The heads of CBC/Radio-Canada say Canadians are ready to pay to get the broadcaster’s content even if many consider it an acquired right.
Steven Guiton, one of the leaders of the publicy owned broadcaster, told hearings at the federal broadcast regulator on Friday that “95 per cent of Canadians have come to realize that you pay for TV.”
“Canadians are there,” said Guiton, the Crown corporation’s vice-president of technology and chief regulatory officer.
“There is a group, and it’s not a criticism of them, who still believe there should be something in this free. It’s not free. It costs money.”
The CBC/Radio-Canada executives hammered the traditional television business models and told the Canadian Radio-television and Telecommunications Commission hearings they are in favour of revamping it.
They said the current system has become less profitable, pointing out that conventional television content providers do not get any cut of cable TV bills paid by consumers.
“Something’s not working,” CBC/Radio-Canada president Hubert Lacroix later told reporters.
The corporation also cited the multiplication of platforms and new players in the market, saying providers of online video services such as Netflix should contribute financially to the Canadian system as much as other industry players.
Heritage Minister Shelly Glover said Monday the government has no intention of regulating or taxing the Internet content providers, a proposal the New Democratic Party described as “indecent.”
Lacroix pointed to Glover’s position and told reporters there are still outstanding questions to be addressed.
CBC/Radio-Canada also suggested in its testimony that a fund be established to pay for the production of local news, another service they said Canadians support.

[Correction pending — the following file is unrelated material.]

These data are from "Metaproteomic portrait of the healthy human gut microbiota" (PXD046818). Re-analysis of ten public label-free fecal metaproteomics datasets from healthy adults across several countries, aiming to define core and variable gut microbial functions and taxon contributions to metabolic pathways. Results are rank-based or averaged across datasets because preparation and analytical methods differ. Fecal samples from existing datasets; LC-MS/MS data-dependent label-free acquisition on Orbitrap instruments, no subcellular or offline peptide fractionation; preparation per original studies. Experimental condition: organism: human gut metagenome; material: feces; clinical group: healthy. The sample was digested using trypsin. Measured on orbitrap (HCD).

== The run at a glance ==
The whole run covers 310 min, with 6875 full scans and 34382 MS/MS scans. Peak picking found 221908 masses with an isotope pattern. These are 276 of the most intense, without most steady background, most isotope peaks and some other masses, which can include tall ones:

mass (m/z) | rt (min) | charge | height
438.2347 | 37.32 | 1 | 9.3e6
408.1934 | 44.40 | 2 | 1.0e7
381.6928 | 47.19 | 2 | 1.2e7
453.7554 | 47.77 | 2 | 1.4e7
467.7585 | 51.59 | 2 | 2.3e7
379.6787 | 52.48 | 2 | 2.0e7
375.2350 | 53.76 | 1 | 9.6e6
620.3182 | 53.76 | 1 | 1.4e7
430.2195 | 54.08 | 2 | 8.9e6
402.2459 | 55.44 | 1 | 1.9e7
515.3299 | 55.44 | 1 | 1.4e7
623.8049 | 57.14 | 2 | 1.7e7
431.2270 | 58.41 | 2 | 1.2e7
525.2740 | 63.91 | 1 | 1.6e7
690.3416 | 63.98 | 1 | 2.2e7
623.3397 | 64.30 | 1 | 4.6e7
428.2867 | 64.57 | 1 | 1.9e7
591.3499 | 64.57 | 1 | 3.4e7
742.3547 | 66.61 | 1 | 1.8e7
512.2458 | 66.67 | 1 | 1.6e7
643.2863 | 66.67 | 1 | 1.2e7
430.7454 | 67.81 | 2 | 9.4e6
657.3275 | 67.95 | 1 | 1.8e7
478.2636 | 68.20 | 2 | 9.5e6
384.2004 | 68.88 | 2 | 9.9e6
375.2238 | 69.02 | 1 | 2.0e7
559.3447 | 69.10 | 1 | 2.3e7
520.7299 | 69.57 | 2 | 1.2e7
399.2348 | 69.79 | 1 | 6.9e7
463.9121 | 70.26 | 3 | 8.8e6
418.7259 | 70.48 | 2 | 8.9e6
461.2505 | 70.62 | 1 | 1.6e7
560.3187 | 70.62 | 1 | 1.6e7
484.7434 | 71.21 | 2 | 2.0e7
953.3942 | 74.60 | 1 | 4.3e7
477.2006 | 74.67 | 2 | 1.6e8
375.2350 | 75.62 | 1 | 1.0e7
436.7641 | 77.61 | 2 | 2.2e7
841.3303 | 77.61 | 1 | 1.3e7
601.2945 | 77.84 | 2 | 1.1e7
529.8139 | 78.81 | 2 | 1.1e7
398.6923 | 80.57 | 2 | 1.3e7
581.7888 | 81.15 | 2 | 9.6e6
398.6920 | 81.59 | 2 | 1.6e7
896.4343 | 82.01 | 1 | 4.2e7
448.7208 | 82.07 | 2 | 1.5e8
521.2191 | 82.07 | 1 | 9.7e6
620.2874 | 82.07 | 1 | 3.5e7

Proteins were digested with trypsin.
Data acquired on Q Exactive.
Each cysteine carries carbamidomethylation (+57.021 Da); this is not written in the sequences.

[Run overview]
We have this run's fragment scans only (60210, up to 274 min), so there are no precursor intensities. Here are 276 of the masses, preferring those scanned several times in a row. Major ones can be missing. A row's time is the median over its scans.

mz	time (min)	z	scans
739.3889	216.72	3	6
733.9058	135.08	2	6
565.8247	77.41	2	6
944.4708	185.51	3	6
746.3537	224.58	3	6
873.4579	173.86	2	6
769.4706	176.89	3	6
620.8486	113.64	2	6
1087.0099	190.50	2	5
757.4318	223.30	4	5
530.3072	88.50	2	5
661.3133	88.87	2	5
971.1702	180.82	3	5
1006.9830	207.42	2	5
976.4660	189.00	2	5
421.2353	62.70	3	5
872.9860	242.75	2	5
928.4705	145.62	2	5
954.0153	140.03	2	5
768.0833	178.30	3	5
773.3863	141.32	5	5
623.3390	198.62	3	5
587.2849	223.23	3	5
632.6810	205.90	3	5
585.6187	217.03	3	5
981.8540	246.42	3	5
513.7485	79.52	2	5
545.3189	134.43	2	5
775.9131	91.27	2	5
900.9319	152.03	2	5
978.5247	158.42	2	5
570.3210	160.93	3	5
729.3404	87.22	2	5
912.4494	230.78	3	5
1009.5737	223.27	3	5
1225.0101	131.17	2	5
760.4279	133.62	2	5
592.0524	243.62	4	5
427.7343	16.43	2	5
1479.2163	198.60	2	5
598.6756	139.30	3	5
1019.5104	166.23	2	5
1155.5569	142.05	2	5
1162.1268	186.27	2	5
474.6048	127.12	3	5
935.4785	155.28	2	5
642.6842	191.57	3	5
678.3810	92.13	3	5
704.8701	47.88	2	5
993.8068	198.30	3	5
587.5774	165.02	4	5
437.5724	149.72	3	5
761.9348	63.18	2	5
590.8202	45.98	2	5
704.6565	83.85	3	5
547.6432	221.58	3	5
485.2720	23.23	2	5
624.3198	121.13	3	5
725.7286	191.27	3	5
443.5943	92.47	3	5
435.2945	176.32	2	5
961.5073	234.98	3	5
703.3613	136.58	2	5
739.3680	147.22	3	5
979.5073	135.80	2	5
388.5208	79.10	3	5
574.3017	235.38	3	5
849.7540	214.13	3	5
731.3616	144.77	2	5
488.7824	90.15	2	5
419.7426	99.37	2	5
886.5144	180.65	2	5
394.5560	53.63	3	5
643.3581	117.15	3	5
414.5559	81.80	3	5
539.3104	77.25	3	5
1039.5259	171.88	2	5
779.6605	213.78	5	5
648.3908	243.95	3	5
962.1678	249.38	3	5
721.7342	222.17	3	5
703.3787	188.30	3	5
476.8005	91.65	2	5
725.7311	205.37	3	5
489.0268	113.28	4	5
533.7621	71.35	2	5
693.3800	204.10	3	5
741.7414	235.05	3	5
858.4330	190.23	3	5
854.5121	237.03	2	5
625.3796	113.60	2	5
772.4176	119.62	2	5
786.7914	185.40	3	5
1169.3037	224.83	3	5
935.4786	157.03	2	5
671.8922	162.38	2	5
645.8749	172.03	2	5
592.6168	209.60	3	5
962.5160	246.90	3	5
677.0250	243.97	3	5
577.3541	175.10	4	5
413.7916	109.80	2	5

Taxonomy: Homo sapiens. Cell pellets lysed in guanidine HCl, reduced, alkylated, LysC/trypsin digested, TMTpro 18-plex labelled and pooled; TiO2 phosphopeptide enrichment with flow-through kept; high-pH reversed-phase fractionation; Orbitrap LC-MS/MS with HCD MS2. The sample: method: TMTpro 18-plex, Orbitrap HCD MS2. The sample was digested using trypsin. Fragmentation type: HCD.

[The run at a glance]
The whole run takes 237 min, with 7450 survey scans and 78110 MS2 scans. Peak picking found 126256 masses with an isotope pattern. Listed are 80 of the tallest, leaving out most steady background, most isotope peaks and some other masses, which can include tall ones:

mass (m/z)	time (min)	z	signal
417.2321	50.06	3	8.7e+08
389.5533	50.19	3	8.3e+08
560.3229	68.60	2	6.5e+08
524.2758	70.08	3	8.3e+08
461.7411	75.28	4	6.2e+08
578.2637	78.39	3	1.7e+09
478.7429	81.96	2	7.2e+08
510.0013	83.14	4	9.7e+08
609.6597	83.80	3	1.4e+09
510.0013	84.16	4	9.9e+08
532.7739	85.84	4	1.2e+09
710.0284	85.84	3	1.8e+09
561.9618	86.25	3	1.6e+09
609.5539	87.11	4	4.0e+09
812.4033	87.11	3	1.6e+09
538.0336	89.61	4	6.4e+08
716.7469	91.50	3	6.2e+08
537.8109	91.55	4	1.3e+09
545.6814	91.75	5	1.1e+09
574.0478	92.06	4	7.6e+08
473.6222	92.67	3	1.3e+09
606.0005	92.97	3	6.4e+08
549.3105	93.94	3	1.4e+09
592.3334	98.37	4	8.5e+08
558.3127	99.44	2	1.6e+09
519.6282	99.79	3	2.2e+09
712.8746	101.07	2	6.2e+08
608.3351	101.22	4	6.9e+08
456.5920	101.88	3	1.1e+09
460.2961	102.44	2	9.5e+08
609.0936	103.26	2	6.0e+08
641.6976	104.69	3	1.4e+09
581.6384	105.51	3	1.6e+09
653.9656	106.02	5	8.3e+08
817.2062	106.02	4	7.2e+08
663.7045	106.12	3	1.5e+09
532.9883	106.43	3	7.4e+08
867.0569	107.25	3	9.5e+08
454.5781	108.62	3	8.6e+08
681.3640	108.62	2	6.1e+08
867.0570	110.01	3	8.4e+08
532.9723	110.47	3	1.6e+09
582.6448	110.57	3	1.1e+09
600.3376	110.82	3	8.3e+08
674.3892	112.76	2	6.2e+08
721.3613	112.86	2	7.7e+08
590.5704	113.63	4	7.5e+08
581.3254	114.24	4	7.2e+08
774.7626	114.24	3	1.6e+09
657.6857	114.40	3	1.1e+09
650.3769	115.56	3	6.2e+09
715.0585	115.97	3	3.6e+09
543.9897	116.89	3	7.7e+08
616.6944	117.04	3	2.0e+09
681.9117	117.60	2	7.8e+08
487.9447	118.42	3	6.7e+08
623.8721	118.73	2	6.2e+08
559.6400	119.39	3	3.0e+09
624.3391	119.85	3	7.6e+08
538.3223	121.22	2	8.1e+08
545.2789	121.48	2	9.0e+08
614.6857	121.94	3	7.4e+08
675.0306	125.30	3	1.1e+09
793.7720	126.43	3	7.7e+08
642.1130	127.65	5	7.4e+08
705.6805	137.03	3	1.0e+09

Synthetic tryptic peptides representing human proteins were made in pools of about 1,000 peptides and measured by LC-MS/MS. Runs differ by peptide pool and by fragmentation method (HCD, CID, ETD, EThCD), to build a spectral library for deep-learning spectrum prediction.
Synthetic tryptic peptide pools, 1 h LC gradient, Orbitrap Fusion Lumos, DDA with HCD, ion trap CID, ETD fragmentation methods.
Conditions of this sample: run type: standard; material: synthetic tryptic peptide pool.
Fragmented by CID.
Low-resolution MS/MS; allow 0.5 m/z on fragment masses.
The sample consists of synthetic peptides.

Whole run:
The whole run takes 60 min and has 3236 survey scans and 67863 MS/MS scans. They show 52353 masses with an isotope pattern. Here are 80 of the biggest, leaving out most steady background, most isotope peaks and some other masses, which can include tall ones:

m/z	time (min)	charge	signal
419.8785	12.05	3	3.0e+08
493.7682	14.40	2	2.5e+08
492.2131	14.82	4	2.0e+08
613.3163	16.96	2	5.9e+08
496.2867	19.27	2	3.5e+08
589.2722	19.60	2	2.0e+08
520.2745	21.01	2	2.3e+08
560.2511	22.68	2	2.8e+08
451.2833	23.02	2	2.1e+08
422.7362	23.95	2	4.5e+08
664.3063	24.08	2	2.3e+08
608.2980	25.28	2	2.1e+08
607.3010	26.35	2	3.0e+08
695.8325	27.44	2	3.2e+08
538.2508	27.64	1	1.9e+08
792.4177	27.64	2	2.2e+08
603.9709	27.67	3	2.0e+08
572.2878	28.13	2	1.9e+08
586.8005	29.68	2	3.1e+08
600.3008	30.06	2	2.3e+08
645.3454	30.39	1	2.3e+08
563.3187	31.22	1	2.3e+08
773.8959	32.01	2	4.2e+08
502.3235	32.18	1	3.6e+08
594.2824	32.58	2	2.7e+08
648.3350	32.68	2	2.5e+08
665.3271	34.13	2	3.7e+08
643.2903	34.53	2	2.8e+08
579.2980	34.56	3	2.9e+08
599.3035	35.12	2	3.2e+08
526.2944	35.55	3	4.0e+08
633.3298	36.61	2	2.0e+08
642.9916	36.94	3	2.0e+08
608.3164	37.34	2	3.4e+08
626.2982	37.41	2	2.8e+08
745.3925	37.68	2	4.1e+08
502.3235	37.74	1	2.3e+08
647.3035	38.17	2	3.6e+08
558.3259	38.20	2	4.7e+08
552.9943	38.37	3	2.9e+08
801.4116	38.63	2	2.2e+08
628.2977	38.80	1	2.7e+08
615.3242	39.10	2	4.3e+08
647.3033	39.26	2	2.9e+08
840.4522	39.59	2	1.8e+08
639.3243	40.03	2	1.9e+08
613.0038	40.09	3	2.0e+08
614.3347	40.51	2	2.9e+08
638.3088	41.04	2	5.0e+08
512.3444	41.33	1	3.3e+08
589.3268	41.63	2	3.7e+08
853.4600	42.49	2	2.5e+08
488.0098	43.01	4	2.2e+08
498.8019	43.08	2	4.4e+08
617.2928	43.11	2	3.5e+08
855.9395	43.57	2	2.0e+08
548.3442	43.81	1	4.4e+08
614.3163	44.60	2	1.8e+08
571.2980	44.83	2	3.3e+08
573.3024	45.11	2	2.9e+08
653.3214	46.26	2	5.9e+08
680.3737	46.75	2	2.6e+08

However, the CBC/Radio-Canada executives would not say how much consumers would have to pay for the broadcaster’s service despite questions from journalists and CRTC commissioners.
“I don’t know what that will be,” Guiton told the hearing. “Is it going to be two cents, is it going to be a buck? I don’t know. None of us in this room know.”
Guiton said he didn’t think this was the time to have that discussion anyway.
Lacroix insisted new sources of funding are vital for CBC/Radio-Canada to ensure its survival or else the quality of its programming will decline.
Jean-Pierre Blais, chairman of the CRTC, suggested the broadcaster’s funding model is possibly a greater challenge than any regulations it may face.
CBC/Radio-Canada has already undertaken deep cuts to its workforce to balance its books, aiming to reach $130 million in savings by the end of the year — the equivalent of 657 full-time jobs.
Lacroix preferred to avoid the issue in testimony, saying the debate at the CRTC is about the business environment facing those in the Canadian broadcasting and telecommunications industry.
“Government appropriation is something completely different from the conversations we’re having today and the suggestions we’re putting forward,” he said. “This is about the system.”
The CRTC hearings will continue until Sept. 19. They are aimed at developing new rules to govern the television industry in the wake of changes brought about by new technology and services.